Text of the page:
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    The most thorough examination yet of Kerouac’s spontaneous method, demonstrating Kerouac’s performative accomplishment in using the typewriter to enact orality. Astute critical analyses of textual study by one of Kerouac’s sharpest critic-scholars, this is essential reading for anyone studying Kerouac, mid-century language experiments, or the topic of text versus speech.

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  • Quinn, Richard. “Jack Kerouac, Charlie Parker, and the Poetics of Beat Improvisation.” Buddhism and Jack Kerouac’s Nature Writings. In Reconstructing the Beats. Edited by Jennie Skerl, 151–167. New York: Palgrave Macmillan, 2004.

    DOI: 10.1057/9781403982100Save Citation »Export Citation »E-mail Citation »

    A comparison of the techniques of Charlie Parker and Jack Kerouac leads to greater understanding of the nature and cultural significance of improvisation. Helpful for readers who struggle to “get” Kerouac, as Quinn suggests an improvisational experience in reading Kerouac’s work.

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Race and Gender

Kerouac wrote about his interactions with women and with people of color, yet he was rarely recognized for sensitivity or nuance in his treatment. Typically his perspectives were dismissed as products of their time and place, or else his problematic relations were conflated with his writing as if to demonstrate that he could not effectively negotiate in terms of race and gender. Campbell 1999 serves as a helpful guide in starting a critical examination of the interactions of the Beat writers and issues of race. Nicholls 2003 and Trudeau 2011 inspect these issues with critical theory. Grace 2002 is the most effective analysis for its clear insights, breadth of coverage, and sheer readability; brings biographical criticism to bear to show how Kerouac altered or modulated events to craft his version. Mikelli 2010a and Mikelli 2010b explore issues of race and gender in Kerouac’s novel of his affair with a black woman in the early 1950s.

  • Campbell, James. “Kerouac’s Blues.” Antioch Review 57.3 (1999): 363–370.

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    Despite its rather scatter-shot summary of the Beats and race, centering on Kerouac’s “bop novel,” The Subterraneans, this article clarifies the problematic issues of the Beats and specifically Kerouac, adopting their own limited, self-serving perspective of Black American culture.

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  • Grace, Nancy M. “A White Man in Love: A Study of Race, Gender, Class, and Ethnicity in Jack Kerouac’s Maggie Cassidy, The Subterraneans, and Tristessa.” In The Beat Generation: Critical Essays. Edited by Kostas Myrsiades, 93–120. New York: Peter Lang, 2002.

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    Biographical and critical exploration of race and gender, focusing on Kerouac’s portrayal of the “dark woman.” Grace’s careful documentary research provides insight to Kerouac’s method of constructing “ficto-autobiography” in his complications of masculine whiteness.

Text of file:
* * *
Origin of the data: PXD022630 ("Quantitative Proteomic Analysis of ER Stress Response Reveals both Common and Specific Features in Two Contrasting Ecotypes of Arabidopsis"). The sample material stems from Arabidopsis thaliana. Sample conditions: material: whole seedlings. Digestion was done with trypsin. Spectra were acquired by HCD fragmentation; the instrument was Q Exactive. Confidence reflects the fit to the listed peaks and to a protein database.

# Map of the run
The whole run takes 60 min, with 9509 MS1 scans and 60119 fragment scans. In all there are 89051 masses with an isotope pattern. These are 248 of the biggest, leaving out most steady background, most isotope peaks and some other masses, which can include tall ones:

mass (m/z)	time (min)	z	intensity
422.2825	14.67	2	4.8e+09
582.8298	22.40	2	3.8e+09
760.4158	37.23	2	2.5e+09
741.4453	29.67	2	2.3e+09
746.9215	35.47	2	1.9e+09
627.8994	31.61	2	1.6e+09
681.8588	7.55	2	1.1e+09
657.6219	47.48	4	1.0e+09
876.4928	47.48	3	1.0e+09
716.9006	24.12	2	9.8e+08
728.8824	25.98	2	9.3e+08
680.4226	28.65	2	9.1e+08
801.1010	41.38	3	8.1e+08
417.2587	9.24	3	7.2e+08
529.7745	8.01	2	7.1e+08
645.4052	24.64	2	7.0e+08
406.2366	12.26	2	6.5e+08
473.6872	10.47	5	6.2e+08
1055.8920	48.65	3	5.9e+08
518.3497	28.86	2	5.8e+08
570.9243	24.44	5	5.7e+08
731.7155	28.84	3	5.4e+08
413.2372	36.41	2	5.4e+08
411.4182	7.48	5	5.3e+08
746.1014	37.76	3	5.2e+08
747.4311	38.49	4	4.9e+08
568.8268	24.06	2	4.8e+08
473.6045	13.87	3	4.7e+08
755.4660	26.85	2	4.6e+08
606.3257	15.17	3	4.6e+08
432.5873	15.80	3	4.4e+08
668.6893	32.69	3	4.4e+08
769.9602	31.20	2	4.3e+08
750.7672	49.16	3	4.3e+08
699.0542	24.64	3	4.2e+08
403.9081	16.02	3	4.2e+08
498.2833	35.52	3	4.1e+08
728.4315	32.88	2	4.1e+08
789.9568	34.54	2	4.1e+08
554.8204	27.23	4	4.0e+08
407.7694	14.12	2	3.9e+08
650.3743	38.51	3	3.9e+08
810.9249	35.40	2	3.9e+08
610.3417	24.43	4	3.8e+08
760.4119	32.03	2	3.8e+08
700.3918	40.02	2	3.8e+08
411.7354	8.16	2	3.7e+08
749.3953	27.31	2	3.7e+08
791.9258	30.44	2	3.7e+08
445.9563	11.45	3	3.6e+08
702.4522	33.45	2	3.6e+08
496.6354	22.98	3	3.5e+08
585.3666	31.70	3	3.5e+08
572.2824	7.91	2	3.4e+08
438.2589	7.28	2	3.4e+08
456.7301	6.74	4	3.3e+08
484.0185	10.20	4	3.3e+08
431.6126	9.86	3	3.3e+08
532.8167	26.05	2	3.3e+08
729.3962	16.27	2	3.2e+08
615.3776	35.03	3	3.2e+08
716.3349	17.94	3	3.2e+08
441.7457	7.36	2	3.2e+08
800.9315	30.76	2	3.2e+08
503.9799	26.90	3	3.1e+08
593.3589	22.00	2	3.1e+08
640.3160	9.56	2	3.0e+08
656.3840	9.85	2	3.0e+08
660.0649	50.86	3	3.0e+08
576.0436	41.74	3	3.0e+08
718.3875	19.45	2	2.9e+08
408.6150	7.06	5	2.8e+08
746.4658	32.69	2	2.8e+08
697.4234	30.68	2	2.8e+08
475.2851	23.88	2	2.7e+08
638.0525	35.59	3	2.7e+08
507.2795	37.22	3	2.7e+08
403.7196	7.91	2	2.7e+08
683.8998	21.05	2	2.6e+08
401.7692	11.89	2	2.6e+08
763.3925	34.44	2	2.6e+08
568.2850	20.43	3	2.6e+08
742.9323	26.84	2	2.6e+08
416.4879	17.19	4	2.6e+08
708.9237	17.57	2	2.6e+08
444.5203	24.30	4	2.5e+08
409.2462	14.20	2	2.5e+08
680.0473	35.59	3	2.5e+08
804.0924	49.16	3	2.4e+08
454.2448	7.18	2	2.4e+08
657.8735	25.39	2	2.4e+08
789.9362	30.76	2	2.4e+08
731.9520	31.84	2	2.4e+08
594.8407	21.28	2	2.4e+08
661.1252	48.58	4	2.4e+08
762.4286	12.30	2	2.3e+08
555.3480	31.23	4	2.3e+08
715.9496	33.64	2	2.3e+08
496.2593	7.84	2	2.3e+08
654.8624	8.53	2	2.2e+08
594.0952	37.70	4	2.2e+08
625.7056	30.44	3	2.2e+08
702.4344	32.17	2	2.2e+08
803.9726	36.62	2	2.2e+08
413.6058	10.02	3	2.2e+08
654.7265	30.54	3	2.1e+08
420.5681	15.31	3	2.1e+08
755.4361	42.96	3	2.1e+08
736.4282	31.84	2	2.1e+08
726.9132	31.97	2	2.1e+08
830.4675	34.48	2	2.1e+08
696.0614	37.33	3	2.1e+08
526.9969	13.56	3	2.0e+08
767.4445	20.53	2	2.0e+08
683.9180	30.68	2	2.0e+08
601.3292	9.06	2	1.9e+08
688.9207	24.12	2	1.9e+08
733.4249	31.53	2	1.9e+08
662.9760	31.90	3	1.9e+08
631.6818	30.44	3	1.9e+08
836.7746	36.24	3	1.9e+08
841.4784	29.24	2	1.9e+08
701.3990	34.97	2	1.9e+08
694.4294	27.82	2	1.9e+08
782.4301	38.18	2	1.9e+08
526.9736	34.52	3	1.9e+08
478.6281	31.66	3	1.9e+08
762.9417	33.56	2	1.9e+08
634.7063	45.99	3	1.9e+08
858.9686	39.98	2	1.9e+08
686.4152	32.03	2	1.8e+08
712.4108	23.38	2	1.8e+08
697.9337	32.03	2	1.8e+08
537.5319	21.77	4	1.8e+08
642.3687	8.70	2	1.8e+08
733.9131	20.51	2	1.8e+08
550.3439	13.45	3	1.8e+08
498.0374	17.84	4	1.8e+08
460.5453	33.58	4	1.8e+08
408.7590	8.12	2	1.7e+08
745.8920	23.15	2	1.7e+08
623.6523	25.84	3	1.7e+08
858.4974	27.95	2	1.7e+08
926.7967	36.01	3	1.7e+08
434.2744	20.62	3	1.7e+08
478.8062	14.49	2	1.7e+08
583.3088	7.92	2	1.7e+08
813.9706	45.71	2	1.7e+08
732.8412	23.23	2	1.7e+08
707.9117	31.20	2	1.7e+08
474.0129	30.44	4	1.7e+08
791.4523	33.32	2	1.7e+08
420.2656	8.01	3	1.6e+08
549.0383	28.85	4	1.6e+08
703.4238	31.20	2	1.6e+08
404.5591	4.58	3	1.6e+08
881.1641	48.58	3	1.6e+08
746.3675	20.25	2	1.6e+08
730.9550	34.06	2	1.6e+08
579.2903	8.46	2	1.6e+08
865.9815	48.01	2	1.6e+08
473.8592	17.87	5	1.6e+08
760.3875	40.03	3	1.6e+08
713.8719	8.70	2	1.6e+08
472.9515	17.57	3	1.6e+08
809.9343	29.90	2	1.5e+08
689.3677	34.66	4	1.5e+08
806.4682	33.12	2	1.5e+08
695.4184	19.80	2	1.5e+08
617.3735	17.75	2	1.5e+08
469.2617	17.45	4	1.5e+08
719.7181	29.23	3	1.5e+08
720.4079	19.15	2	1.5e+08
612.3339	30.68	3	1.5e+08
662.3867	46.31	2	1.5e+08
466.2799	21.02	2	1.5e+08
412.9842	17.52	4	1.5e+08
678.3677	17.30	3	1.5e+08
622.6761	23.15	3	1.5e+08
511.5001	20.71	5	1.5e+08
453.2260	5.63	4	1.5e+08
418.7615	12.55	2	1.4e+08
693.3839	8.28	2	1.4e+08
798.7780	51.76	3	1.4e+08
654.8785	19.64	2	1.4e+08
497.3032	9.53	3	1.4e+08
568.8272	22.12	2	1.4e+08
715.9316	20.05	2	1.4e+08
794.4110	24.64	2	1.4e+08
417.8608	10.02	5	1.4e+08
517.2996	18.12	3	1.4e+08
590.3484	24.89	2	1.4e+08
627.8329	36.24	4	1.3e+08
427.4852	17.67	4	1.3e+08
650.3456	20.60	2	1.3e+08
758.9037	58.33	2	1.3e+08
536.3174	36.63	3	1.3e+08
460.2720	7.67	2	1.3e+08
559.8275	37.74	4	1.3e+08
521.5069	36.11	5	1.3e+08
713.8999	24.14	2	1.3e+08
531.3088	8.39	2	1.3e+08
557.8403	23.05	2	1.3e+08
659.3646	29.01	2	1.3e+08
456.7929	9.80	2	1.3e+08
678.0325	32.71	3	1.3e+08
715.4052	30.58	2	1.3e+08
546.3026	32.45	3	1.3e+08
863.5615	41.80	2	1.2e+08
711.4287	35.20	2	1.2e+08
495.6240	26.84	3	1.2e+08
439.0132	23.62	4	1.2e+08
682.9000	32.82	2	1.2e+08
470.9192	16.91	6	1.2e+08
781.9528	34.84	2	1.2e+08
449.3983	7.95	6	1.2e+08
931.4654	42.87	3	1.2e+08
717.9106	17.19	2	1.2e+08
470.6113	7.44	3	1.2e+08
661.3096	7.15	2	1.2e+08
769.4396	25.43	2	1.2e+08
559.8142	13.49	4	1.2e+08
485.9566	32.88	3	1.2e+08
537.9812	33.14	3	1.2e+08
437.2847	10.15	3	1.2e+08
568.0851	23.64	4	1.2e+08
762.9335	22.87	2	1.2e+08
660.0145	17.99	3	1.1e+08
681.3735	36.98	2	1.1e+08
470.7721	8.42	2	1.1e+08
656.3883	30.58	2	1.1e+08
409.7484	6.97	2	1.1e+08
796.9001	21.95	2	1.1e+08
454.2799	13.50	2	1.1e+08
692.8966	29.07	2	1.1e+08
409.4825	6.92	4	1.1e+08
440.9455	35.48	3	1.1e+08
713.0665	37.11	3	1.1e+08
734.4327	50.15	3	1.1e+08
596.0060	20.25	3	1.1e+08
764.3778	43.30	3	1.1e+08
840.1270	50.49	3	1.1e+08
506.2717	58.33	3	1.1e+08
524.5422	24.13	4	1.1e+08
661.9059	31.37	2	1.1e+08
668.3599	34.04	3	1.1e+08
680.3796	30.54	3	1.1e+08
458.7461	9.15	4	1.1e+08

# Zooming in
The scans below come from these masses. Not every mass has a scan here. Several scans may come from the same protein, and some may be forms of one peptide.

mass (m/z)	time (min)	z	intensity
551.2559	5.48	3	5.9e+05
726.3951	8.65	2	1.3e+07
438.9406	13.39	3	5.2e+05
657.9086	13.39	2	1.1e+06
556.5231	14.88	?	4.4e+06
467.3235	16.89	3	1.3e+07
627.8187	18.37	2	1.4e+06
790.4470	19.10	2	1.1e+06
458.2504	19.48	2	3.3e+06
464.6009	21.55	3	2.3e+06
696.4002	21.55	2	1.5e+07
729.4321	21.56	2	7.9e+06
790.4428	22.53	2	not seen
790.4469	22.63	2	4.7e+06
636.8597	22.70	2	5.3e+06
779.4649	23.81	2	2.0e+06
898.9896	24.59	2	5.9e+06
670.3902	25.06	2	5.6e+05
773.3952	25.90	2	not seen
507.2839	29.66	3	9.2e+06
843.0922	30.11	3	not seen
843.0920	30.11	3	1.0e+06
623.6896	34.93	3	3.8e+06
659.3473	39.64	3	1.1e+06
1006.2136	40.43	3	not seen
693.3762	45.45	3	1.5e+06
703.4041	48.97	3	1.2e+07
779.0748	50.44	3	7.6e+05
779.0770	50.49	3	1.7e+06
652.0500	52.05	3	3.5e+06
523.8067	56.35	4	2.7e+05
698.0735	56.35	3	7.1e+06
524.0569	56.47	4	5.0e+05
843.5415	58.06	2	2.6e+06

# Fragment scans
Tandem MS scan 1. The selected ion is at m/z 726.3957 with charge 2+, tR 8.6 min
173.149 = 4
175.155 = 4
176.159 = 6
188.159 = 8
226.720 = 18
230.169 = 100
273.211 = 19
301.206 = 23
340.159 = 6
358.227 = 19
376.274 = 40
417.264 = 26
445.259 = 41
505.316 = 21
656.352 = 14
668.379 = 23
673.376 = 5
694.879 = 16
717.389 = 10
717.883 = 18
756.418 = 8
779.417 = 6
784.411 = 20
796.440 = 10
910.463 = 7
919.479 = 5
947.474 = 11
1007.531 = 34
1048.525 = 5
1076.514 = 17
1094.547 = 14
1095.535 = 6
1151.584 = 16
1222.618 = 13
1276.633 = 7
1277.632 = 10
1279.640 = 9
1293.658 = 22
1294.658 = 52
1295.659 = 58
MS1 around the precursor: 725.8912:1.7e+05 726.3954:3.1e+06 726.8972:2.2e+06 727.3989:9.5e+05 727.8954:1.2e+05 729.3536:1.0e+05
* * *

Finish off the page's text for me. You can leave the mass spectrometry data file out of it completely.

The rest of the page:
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  • Mikelli, Eftychia. “Exotic Demons: Representations of the Ethnic Woman in Jack Kerouac’s The Subterraneans.” In Illuminating the Dark Side: Evil, Women and the Feminine. Edited by Andrea Ruthven and Gabriela Mádlo. Oxford: Inter-Disciplinary Press, 2010a.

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    Explores constructions of femininity in The Subterraneans: archetypal maternal images and conventional perceptions of motherhood. Traces the main female character’s transformation from angel to demon. Mikelli’s full article (with slightly different title) is available online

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  • Mikelli, Eftychia. “A Postcolonial Beat: Projections of Race and Gender in Jack Kerouac’s The Subterraneans.” Atlantis: Revista De La Asociación Española De Estudios Ingleses Y Norteamericanos 32.2 (2010b): 27–42.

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    Analyzes Kerouac’s view of the “exotic other” in terms of both race and gender, focusing on The Subterraneans. Mikelli provides postcolonial readings aimed at clarifying ethnicity and gender and the process of fetishization of the female body.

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  • Nicholls, Brendon. “The Melting Pot That Boiled Over: Racial Fetishism and the Lingua Franca of Jack Kerouac’s Fiction.” MFS: Modern Fiction Studies 49.3 (2003): 524–549.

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    Analysis of Kerouac’s portrayal of black characters; Nicholls locates instances of “race changes,” supported by Oedipal explorations and an examination of Kerouac’s ethnic minority status contrasting with his American national identity.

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  • Trudeau, Justin Thomas. “Specters in the Rear-View: Haunting Whiteness in Jack Kerouac’s On the Road.” Text and Performance Quarterly 31.2 (2011): 149–168.

    DOI: 10.1080/10462937.2010.549238Save Citation »Export Citation »E-mail Citation »

    Drawing on Derrida and Freud, Trudeau considers the text of the original scroll version of On the Road, arguing that the figure of the ghost provides insightful analysis of Kerouac’s approach to racial “haunting.”